Domestic dogs have evolved from wolf-like ancestors through domestication to become man’s best friend. They have adapted to living solitarily among humans as pets, and form social bonds with humans. But they also live as free-ranging populations in various human habitats, typically as scavengers depending on humans for resources, and are well adapted to living in human proximity. In this talk Dr. Anindita Bhadra will share insights from a five year-long study on free-ranging dogs in India, including how these dogs interact, how they care for their pups and the pups of relatives, and how underlying cooperation-conflict dynamics within the social groups of free-ranging dogs are quite reminiscent of the joint family system in human societies. How the overall trend of cooperation at various levels can be adaptive for survival in a stochastic environment will also be discussed. A question and answer session will follow moderated by Dr. Monique Udell.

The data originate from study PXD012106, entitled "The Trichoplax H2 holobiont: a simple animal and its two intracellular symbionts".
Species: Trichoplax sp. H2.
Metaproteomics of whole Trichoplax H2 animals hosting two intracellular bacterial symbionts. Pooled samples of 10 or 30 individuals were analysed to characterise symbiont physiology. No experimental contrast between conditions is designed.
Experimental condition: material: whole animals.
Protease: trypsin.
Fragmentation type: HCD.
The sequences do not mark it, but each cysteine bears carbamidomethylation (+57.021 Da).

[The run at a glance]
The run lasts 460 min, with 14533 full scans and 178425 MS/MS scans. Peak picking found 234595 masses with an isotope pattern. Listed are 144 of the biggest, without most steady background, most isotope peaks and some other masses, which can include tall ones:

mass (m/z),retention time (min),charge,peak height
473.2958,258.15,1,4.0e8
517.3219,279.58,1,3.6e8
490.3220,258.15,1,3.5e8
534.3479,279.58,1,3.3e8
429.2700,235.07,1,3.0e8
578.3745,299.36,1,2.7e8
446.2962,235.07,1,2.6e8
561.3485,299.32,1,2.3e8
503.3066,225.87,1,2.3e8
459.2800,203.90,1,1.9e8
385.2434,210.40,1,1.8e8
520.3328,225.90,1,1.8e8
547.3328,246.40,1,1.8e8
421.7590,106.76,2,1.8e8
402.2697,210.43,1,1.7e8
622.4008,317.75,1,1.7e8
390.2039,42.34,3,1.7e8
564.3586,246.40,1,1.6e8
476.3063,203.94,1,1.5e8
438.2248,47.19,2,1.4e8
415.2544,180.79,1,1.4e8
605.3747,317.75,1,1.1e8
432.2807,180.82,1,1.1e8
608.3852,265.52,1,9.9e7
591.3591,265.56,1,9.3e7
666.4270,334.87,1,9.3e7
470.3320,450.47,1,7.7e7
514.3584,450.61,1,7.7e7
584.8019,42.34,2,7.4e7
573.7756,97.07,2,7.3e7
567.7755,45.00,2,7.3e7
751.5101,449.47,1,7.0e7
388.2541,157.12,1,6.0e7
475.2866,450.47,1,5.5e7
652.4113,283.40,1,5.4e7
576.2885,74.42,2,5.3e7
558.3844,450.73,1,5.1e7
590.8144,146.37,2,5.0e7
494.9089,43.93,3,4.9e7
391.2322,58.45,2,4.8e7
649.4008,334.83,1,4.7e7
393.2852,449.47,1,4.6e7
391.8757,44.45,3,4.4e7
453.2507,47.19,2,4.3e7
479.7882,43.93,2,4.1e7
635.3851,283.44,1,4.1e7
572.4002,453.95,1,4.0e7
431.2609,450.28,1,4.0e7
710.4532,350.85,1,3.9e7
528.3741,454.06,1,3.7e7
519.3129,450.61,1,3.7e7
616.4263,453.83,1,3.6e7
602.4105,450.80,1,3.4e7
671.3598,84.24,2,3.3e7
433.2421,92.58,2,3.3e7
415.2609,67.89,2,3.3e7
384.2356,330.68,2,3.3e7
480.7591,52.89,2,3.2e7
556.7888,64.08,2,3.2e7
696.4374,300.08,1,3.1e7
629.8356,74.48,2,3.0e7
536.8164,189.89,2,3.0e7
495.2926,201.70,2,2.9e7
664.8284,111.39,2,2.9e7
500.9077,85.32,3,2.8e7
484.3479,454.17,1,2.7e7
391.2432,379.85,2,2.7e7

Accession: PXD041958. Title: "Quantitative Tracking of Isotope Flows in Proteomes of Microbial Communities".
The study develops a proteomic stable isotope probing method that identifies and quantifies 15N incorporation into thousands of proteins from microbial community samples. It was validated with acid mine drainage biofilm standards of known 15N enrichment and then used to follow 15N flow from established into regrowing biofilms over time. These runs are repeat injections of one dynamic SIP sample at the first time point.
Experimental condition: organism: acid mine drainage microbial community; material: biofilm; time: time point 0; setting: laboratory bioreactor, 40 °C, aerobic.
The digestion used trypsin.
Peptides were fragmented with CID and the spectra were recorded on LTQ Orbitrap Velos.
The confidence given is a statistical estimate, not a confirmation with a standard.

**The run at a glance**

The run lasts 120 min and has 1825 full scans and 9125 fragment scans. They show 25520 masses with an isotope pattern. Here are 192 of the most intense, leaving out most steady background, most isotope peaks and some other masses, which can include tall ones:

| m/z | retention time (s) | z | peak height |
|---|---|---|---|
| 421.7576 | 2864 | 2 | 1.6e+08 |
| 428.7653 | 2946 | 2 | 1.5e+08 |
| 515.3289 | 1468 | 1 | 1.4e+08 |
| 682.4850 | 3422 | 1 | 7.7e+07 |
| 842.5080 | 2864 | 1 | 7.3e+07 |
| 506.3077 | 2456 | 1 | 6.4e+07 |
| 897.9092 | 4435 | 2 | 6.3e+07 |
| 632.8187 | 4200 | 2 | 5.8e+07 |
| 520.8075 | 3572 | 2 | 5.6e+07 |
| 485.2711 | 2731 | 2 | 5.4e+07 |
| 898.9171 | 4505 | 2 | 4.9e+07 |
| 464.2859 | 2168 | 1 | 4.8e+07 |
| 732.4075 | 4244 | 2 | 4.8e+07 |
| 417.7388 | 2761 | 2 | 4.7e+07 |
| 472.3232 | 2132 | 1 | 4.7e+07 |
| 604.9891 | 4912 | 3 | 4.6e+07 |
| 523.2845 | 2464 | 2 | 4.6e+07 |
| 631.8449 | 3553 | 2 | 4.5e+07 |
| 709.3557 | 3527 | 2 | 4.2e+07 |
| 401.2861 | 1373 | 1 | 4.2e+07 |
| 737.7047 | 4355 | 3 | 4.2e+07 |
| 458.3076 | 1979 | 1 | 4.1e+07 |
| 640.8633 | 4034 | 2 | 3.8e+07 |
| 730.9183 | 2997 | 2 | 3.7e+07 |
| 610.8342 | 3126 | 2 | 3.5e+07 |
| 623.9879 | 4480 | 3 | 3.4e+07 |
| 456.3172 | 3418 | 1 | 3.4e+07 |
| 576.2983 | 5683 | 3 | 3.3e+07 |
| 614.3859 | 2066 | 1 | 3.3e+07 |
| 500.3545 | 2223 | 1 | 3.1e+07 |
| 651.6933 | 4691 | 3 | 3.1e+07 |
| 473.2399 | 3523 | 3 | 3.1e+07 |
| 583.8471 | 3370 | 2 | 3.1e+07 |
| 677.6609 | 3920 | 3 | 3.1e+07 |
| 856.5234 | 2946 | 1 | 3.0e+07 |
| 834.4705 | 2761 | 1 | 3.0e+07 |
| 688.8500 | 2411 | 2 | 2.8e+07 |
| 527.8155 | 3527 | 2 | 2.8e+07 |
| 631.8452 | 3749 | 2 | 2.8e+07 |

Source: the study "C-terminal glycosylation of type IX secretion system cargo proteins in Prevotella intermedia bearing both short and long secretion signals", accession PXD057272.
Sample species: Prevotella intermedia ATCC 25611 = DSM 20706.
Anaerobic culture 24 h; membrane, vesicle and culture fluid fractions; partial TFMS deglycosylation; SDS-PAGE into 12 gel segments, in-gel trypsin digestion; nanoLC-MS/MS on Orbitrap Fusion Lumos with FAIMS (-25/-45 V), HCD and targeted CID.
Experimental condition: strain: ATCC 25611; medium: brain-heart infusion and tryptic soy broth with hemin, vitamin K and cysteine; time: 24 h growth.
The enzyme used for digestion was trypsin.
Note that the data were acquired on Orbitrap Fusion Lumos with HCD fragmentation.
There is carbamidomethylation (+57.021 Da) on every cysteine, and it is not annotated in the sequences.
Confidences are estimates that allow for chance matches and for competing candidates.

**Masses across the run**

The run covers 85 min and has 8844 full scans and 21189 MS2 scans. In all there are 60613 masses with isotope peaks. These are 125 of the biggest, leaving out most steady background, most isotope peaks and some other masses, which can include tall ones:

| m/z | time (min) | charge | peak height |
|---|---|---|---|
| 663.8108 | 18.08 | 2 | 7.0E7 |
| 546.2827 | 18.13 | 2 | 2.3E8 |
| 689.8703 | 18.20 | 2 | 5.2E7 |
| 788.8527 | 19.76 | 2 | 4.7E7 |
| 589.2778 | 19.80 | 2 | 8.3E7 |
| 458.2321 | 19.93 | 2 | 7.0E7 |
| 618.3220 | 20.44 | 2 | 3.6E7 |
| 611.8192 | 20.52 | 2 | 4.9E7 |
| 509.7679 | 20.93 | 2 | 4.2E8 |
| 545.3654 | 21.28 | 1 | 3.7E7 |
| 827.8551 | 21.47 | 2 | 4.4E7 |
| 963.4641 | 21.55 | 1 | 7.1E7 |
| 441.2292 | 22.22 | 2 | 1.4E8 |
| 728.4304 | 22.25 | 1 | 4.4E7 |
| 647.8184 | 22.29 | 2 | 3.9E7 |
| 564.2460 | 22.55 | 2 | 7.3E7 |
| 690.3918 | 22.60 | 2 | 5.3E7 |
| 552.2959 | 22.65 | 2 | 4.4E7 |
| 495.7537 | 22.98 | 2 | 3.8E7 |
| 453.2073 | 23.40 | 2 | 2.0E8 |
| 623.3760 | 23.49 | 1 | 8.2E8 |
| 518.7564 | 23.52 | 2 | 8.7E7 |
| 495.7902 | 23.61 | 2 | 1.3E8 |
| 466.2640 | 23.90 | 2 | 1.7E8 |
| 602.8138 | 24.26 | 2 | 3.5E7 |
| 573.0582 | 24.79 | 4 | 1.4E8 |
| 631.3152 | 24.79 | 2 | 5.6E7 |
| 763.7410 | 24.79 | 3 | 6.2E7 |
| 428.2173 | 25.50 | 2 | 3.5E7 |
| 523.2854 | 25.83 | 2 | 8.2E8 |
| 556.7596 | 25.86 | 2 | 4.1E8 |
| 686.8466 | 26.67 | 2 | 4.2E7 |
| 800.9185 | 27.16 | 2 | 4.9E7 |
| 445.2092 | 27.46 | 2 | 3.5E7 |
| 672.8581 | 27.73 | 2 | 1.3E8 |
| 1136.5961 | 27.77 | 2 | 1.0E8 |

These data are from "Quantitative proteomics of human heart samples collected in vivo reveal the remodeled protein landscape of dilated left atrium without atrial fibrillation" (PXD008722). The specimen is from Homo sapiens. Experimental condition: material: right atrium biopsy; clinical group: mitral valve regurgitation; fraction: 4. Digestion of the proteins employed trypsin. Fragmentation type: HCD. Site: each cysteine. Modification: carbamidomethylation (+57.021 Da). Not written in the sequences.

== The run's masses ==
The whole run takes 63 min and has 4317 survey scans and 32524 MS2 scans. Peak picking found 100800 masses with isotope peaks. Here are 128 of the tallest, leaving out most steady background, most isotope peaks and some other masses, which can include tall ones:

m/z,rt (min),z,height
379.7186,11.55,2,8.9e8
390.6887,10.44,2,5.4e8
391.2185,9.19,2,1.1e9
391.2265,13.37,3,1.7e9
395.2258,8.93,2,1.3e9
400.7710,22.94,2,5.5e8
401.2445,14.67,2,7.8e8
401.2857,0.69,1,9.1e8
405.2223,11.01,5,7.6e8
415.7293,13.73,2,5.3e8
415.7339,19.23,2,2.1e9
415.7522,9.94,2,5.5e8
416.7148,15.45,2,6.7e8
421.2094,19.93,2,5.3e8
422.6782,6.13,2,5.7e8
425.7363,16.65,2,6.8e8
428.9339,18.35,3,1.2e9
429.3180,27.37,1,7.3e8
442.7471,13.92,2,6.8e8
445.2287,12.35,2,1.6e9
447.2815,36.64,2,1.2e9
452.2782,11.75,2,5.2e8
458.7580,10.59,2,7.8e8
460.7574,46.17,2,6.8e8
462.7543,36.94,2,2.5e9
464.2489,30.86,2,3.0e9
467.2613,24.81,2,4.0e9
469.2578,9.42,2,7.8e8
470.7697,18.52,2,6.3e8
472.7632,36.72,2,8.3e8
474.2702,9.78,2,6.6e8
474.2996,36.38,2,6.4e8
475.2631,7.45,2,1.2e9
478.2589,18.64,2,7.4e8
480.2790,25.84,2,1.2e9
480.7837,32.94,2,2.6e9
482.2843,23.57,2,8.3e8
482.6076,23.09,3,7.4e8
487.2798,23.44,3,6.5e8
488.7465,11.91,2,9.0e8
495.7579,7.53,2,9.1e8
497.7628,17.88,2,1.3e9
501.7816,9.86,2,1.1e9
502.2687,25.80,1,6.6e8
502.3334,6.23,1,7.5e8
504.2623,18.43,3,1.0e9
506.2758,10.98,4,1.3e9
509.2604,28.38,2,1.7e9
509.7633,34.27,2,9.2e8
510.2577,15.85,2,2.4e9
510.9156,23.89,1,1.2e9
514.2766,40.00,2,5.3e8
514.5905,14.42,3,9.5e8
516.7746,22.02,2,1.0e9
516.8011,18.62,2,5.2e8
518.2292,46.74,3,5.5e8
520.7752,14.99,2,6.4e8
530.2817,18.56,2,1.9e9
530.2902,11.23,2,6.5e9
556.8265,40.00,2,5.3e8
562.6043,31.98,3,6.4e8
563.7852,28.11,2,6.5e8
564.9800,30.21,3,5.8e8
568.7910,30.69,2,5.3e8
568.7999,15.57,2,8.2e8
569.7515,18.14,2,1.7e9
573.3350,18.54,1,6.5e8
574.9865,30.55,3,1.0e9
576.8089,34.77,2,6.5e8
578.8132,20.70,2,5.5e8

Come join us on April 18th, or for the recorded session after, to learn more about this important population of domestic dogs and what they might teach us about our own companions from a world renowned expert, Dr. Anindita Bhadra.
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